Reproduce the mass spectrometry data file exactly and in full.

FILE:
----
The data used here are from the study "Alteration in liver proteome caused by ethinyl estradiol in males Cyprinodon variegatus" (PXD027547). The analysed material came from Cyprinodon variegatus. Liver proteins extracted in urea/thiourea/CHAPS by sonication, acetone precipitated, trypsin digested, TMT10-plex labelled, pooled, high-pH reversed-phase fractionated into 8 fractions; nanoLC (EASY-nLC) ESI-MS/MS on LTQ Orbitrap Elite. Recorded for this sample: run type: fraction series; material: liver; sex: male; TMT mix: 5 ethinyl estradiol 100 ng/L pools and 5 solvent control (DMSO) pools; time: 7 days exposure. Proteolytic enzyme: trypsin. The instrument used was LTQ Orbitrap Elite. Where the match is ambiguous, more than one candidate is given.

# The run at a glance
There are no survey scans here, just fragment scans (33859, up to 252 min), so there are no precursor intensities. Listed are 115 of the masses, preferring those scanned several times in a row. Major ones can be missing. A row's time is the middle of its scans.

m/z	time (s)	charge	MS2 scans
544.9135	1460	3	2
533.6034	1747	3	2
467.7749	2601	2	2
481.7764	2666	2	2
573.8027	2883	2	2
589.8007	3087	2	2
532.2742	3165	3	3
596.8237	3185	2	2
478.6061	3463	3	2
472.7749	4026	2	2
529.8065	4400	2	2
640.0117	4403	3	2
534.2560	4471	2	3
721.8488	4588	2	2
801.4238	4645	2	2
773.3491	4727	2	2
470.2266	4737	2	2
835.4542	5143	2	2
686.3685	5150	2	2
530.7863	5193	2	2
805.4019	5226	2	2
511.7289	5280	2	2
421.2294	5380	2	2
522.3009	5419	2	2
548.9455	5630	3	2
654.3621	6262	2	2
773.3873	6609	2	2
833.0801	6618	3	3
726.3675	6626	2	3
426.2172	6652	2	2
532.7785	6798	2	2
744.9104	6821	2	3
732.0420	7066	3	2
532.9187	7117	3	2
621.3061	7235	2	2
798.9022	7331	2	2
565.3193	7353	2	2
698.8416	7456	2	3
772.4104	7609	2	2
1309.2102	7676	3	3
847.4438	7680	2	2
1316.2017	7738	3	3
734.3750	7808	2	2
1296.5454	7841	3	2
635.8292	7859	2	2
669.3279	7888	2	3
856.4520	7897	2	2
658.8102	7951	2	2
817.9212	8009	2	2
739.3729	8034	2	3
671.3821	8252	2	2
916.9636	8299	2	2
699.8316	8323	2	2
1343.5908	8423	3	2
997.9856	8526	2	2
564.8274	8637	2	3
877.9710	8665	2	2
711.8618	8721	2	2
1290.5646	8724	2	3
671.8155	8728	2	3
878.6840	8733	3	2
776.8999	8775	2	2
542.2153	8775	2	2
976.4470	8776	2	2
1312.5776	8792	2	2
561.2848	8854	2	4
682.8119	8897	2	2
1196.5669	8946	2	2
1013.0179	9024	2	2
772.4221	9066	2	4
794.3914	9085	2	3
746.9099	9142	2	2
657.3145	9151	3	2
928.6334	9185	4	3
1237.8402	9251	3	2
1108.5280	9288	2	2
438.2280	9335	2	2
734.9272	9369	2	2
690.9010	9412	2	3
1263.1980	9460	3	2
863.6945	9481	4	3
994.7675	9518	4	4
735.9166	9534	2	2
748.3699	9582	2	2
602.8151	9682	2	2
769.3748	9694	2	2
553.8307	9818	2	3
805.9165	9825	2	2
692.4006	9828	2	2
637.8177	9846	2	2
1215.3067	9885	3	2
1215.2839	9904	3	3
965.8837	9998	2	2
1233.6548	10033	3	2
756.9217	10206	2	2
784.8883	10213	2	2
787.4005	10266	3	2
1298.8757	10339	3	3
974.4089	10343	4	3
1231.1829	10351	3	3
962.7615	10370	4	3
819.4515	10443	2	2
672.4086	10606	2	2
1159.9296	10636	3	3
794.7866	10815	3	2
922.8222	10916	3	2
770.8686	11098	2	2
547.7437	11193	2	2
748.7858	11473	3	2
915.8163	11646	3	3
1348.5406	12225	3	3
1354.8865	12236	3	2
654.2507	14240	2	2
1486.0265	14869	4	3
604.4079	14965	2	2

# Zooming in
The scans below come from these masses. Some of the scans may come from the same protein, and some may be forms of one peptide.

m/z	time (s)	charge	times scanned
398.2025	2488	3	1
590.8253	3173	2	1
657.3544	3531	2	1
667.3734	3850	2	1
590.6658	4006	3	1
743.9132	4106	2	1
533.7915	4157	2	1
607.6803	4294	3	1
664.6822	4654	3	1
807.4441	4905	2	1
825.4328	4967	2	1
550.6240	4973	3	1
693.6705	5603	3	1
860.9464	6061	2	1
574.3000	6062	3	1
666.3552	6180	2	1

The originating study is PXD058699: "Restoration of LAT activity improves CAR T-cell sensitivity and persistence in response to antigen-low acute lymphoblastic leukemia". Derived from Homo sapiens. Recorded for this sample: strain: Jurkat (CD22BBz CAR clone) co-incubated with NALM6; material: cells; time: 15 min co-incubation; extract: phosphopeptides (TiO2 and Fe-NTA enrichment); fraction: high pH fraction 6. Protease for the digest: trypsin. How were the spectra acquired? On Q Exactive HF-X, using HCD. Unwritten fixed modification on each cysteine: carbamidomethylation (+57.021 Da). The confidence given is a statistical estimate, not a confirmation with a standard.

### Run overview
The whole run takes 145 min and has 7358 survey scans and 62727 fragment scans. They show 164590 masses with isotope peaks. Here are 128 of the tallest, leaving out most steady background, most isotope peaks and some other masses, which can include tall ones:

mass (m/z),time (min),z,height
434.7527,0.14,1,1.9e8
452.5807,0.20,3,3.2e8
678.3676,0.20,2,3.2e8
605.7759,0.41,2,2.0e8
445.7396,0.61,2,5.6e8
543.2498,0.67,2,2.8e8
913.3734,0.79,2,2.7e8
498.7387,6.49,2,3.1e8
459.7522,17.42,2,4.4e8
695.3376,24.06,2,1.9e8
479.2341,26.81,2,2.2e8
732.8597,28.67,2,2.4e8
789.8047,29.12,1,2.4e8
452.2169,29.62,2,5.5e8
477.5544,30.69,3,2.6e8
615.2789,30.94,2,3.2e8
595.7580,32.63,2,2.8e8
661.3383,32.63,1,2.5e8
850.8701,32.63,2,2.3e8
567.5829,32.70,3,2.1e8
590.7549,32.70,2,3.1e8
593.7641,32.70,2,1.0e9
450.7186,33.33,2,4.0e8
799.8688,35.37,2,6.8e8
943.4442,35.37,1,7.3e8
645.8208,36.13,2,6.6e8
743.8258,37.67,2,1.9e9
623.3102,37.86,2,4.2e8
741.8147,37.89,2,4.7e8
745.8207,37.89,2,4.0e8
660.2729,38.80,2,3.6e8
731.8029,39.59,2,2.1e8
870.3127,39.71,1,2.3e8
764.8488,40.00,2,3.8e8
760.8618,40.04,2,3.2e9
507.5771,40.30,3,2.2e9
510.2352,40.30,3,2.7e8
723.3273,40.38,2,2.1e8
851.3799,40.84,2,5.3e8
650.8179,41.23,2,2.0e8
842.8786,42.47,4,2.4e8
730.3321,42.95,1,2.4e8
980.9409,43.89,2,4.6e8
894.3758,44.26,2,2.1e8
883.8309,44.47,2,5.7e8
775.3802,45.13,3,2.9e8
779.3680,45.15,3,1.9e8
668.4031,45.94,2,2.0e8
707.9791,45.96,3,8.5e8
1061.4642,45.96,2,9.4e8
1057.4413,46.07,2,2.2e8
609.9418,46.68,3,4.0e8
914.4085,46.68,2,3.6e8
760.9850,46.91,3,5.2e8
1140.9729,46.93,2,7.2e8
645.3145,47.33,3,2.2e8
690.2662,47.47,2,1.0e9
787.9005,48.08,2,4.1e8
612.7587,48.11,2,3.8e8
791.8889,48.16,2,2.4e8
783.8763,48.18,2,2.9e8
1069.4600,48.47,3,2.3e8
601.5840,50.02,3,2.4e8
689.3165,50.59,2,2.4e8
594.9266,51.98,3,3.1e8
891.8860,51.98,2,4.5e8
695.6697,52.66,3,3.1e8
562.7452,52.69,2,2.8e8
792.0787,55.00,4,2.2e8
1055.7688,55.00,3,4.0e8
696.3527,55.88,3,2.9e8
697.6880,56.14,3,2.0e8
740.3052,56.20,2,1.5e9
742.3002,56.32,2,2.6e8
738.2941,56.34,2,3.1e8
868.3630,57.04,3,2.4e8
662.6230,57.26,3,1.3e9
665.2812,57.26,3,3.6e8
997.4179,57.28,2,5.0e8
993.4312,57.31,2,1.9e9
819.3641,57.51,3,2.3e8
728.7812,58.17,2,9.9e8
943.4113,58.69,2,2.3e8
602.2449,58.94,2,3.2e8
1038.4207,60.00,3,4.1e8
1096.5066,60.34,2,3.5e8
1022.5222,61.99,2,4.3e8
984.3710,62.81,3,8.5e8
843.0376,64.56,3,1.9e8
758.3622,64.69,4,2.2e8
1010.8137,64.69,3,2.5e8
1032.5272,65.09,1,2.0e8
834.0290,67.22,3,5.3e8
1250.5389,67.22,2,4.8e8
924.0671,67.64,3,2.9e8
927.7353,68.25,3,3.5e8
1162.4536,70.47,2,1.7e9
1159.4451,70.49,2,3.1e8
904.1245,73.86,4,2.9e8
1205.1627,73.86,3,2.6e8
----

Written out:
The data used here are from the study "Alteration in liver proteome caused by ethinyl estradiol in males Cyprinodon variegatus" (PXD027547). The analysed material came from Cyprinodon variegatus. Liver proteins extracted in urea/thiourea/CHAPS by sonication, acetone precipitated, trypsin digested, TMT10-plex labelled, pooled, high-pH reversed-phase fractionated into 8 fractions; nanoLC (EASY-nLC) ESI-MS/MS on LTQ Orbitrap Elite. Recorded for this sample: run type: fraction series; material: liver; sex: male; TMT mix: 5 ethinyl estradiol 100 ng/L pools and 5 solvent control (DMSO) pools; time: 7 days exposure. Proteolytic enzyme: trypsin. The instrument used was LTQ Orbitrap Elite. Where the match is ambiguous, more than one candidate is given.

# The run at a glance
There are no survey scans here, just fragment scans (33859, up to 252 min), so there are no precursor intensities. Listed are 115 of the masses, preferring those scanned several times in a row. Major ones can be missing. A row's time is the middle of its scans.

m/z	time (s)	charge	MS2 scans
544.9135	1460	3	2
533.6034	1747	3	2
467.7749	2601	2	2
481.7764	2666	2	2
573.8027	2883	2	2
589.8007	3087	2	2
532.2742	3165	3	3
596.8237	3185	2	2
478.6061	3463	3	2
472.7749	4026	2	2
529.8065	4400	2	2
640.0117	4403	3	2
534.2560	4471	2	3
721.8488	4588	2	2
801.4238	4645	2	2
773.3491	4727	2	2
470.2266	4737	2	2
835.4542	5143	2	2
686.3685	5150	2	2
530.7863	5193	2	2
805.4019	5226	2	2
511.7289	5280	2	2
421.2294	5380	2	2
522.3009	5419	2	2
548.9455	5630	3	2
654.3621	6262	2	2
773.3873	6609	2	2
833.0801	6618	3	3
726.3675	6626	2	3
426.2172	6652	2	2
532.7785	6798	2	2
744.9104	6821	2	3
732.0420	7066	3	2
532.9187	7117	3	2
621.3061	7235	2	2
798.9022	7331	2	2
565.3193	7353	2	2
698.8416	7456	2	3
772.4104	7609	2	2
1309.2102	7676	3	3
847.4438	7680	2	2
1316.2017	7738	3	3
734.3750	7808	2	2
1296.5454	7841	3	2
635.8292	7859	2	2
669.3279	7888	2	3
856.4520	7897	2	2
658.8102	7951	2	2
817.9212	8009	2	2
739.3729	8034	2	3
671.3821	8252	2	2
916.9636	8299	2	2
699.8316	8323	2	2
1343.5908	8423	3	2
997.9856	8526	2	2
564.8274	8637	2	3
877.9710	8665	2	2
711.8618	8721	2	2
1290.5646	8724	2	3
671.8155	8728	2	3
878.6840	8733	3	2
776.8999	8775	2	2
542.2153	8775	2	2
976.4470	8776	2	2
1312.5776	8792	2	2
561.2848	8854	2	4
682.8119	8897	2	2
1196.5669	8946	2	2
1013.0179	9024	2	2
772.4221	9066	2	4
794.3914	9085	2	3
746.9099	9142	2	2
657.3145	9151	3	2
928.6334	9185	4	3
1237.8402	9251	3	2
1108.5280	9288	2	2
438.2280	9335	2	2
734.9272	9369	2	2
690.9010	9412	2	3
1263.1980	9460	3	2
863.6945	9481	4	3
994.7675	9518	4	4
735.9166	9534	2	2
748.3699	9582	2	2
602.8151	9682	2	2
769.3748	9694	2	2
553.8307	9818	2	3
805.9165	9825	2	2
692.4006	9828	2	2
637.8177	9846	2	2
1215.3067	9885	3	2
1215.2839	9904	3	3
965.8837	9998	2	2
1233.6548	10033	3	2
756.9217	10206	2	2
784.8883	10213	2	2
787.4005	10266	3	2
1298.8757	10339	3	3
974.4089	10343	4	3
1231.1829	10351	3	3
962.7615	10370	4	3
819.4515	10443	2	2
672.4086	10606	2	2
1159.9296	10636	3	3
794.7866	10815	3	2
922.8222	10916	3	2
770.8686	11098	2	2
547.7437	11193	2	2
748.7858	11473	3	2
915.8163	11646	3	3
1348.5406	12225	3	3
1354.8865	12236	3	2
654.2507	14240	2	2
1486.0265	14869	4	3
604.4079	14965	2	2

# Zooming in
The scans below come from these masses. Some of the scans may come from the same protein, and some may be forms of one peptide.

m/z	time (s)	charge	times scanned
398.2025	2488	3	1
590.8253	3173	2	1
657.3544	3531	2	1
667.3734	3850	2	1
590.6658	4006	3	1
743.9132	4106	2	1
533.7915	4157	2	1
607.6803	4294	3	1
664.6822	4654	3	1
807.4441	4905	2	1
825.4328	4967	2	1
550.6240	4973	3	1
693.6705	5603	3	1
860.9464	6061	2	1
574.3000	6062	3	1
666.3552	6180	2	1

The originating study is PXD058699: "Restoration of LAT activity improves CAR T-cell sensitivity and persistence in response to antigen-low acute lymphoblastic leukemia". Derived from Homo sapiens. Recorded for this sample: strain: Jurkat (CD22BBz CAR clone) co-incubated with NALM6; material: cells; time: 15 min co-incubation; extract: phosphopeptides (TiO2 and Fe-NTA enrichment); fraction: high pH fraction 6. Protease for the digest: trypsin. How were the spectra acquired? On Q Exactive HF-X, using HCD. Unwritten fixed modification on each cysteine: carbamidomethylation (+57.021 Da). The confidence given is a statistical estimate, not a confirmation with a standard.

### Run overview
The whole run takes 145 min and has 7358 survey scans and 62727 fragment scans. They show 164590 masses with isotope peaks. Here are 128 of the tallest, leaving out most steady background, most isotope peaks and some other masses, which can include tall ones:

mass (m/z),time (min),z,height
434.7527,0.14,1,1.9e8
452.5807,0.20,3,3.2e8
678.3676,0.20,2,3.2e8
605.7759,0.41,2,2.0e8
445.7396,0.61,2,5.6e8
543.2498,0.67,2,2.8e8
913.3734,0.79,2,2.7e8
498.7387,6.49,2,3.1e8
459.7522,17.42,2,4.4e8
695.3376,24.06,2,1.9e8
479.2341,26.81,2,2.2e8
732.8597,28.67,2,2.4e8
789.8047,29.12,1,2.4e8
452.2169,29.62,2,5.5e8
477.5544,30.69,3,2.6e8
615.2789,30.94,2,3.2e8
595.7580,32.63,2,2.8e8
661.3383,32.63,1,2.5e8
850.8701,32.63,2,2.3e8
567.5829,32.70,3,2.1e8
590.7549,32.70,2,3.1e8
593.7641,32.70,2,1.0e9
450.7186,33.33,2,4.0e8
799.8688,35.37,2,6.8e8
943.4442,35.37,1,7.3e8
645.8208,36.13,2,6.6e8
743.8258,37.67,2,1.9e9
623.3102,37.86,2,4.2e8
741.8147,37.89,2,4.7e8
745.8207,37.89,2,4.0e8
660.2729,38.80,2,3.6e8
731.8029,39.59,2,2.1e8
870.3127,39.71,1,2.3e8
764.8488,40.00,2,3.8e8
760.8618,40.04,2,3.2e9
507.5771,40.30,3,2.2e9
510.2352,40.30,3,2.7e8
723.3273,40.38,2,2.1e8
851.3799,40.84,2,5.3e8
650.8179,41.23,2,2.0e8
842.8786,42.47,4,2.4e8
730.3321,42.95,1,2.4e8
980.9409,43.89,2,4.6e8
894.3758,44.26,2,2.1e8
883.8309,44.47,2,5.7e8
775.3802,45.13,3,2.9e8
779.3680,45.15,3,1.9e8
668.4031,45.94,2,2.0e8
707.9791,45.96,3,8.5e8
1061.4642,45.96,2,9.4e8
1057.4413,46.07,2,2.2e8
609.9418,46.68,3,4.0e8
914.4085,46.68,2,3.6e8
760.9850,46.91,3,5.2e8
1140.9729,46.93,2,7.2e8
645.3145,47.33,3,2.2e8
690.2662,47.47,2,1.0e9
787.9005,48.08,2,4.1e8
612.7587,48.11,2,3.8e8
791.8889,48.16,2,2.4e8
783.8763,48.18,2,2.9e8
1069.4600,48.47,3,2.3e8
601.5840,50.02,3,2.4e8
689.3165,50.59,2,2.4e8
594.9266,51.98,3,3.1e8
891.8860,51.98,2,4.5e8
695.6697,52.66,3,3.1e8
562.7452,52.69,2,2.8e8
792.0787,55.00,4,2.2e8
1055.7688,55.00,3,4.0e8
696.3527,55.88,3,2.9e8
697.6880,56.14,3,2.0e8
740.3052,56.20,2,1.5e9
742.3002,56.32,2,2.6e8
738.2941,56.34,2,3.1e8
868.3630,57.04,3,2.4e8
662.6230,57.26,3,1.3e9
665.2812,57.26,3,3.6e8
997.4179,57.28,2,5.0e8
993.4312,57.31,2,1.9e9
819.3641,57.51,3,2.3e8
728.7812,58.17,2,9.9e8
943.4113,58.69,2,2.3e8
602.2449,58.94,2,3.2e8
1038.4207,60.00,3,4.1e8
1096.5066,60.34,2,3.5e8
1022.5222,61.99,2,4.3e8
984.3710,62.81,3,8.5e8
843.0376,64.56,3,1.9e8
758.3622,64.69,4,2.2e8
1010.8137,64.69,3,2.5e8
1032.5272,65.09,1,2.0e8
834.0290,67.22,3,5.3e8
1250.5389,67.22,2,4.8e8
924.0671,67.64,3,2.9e8
927.7353,68.25,3,3.5e8
1162.4536,70.47,2,1.7e9
1159.4451,70.49,2,3.1e8
904.1245,73.86,4,2.9e8
1205.1627,73.86,3,2.6e8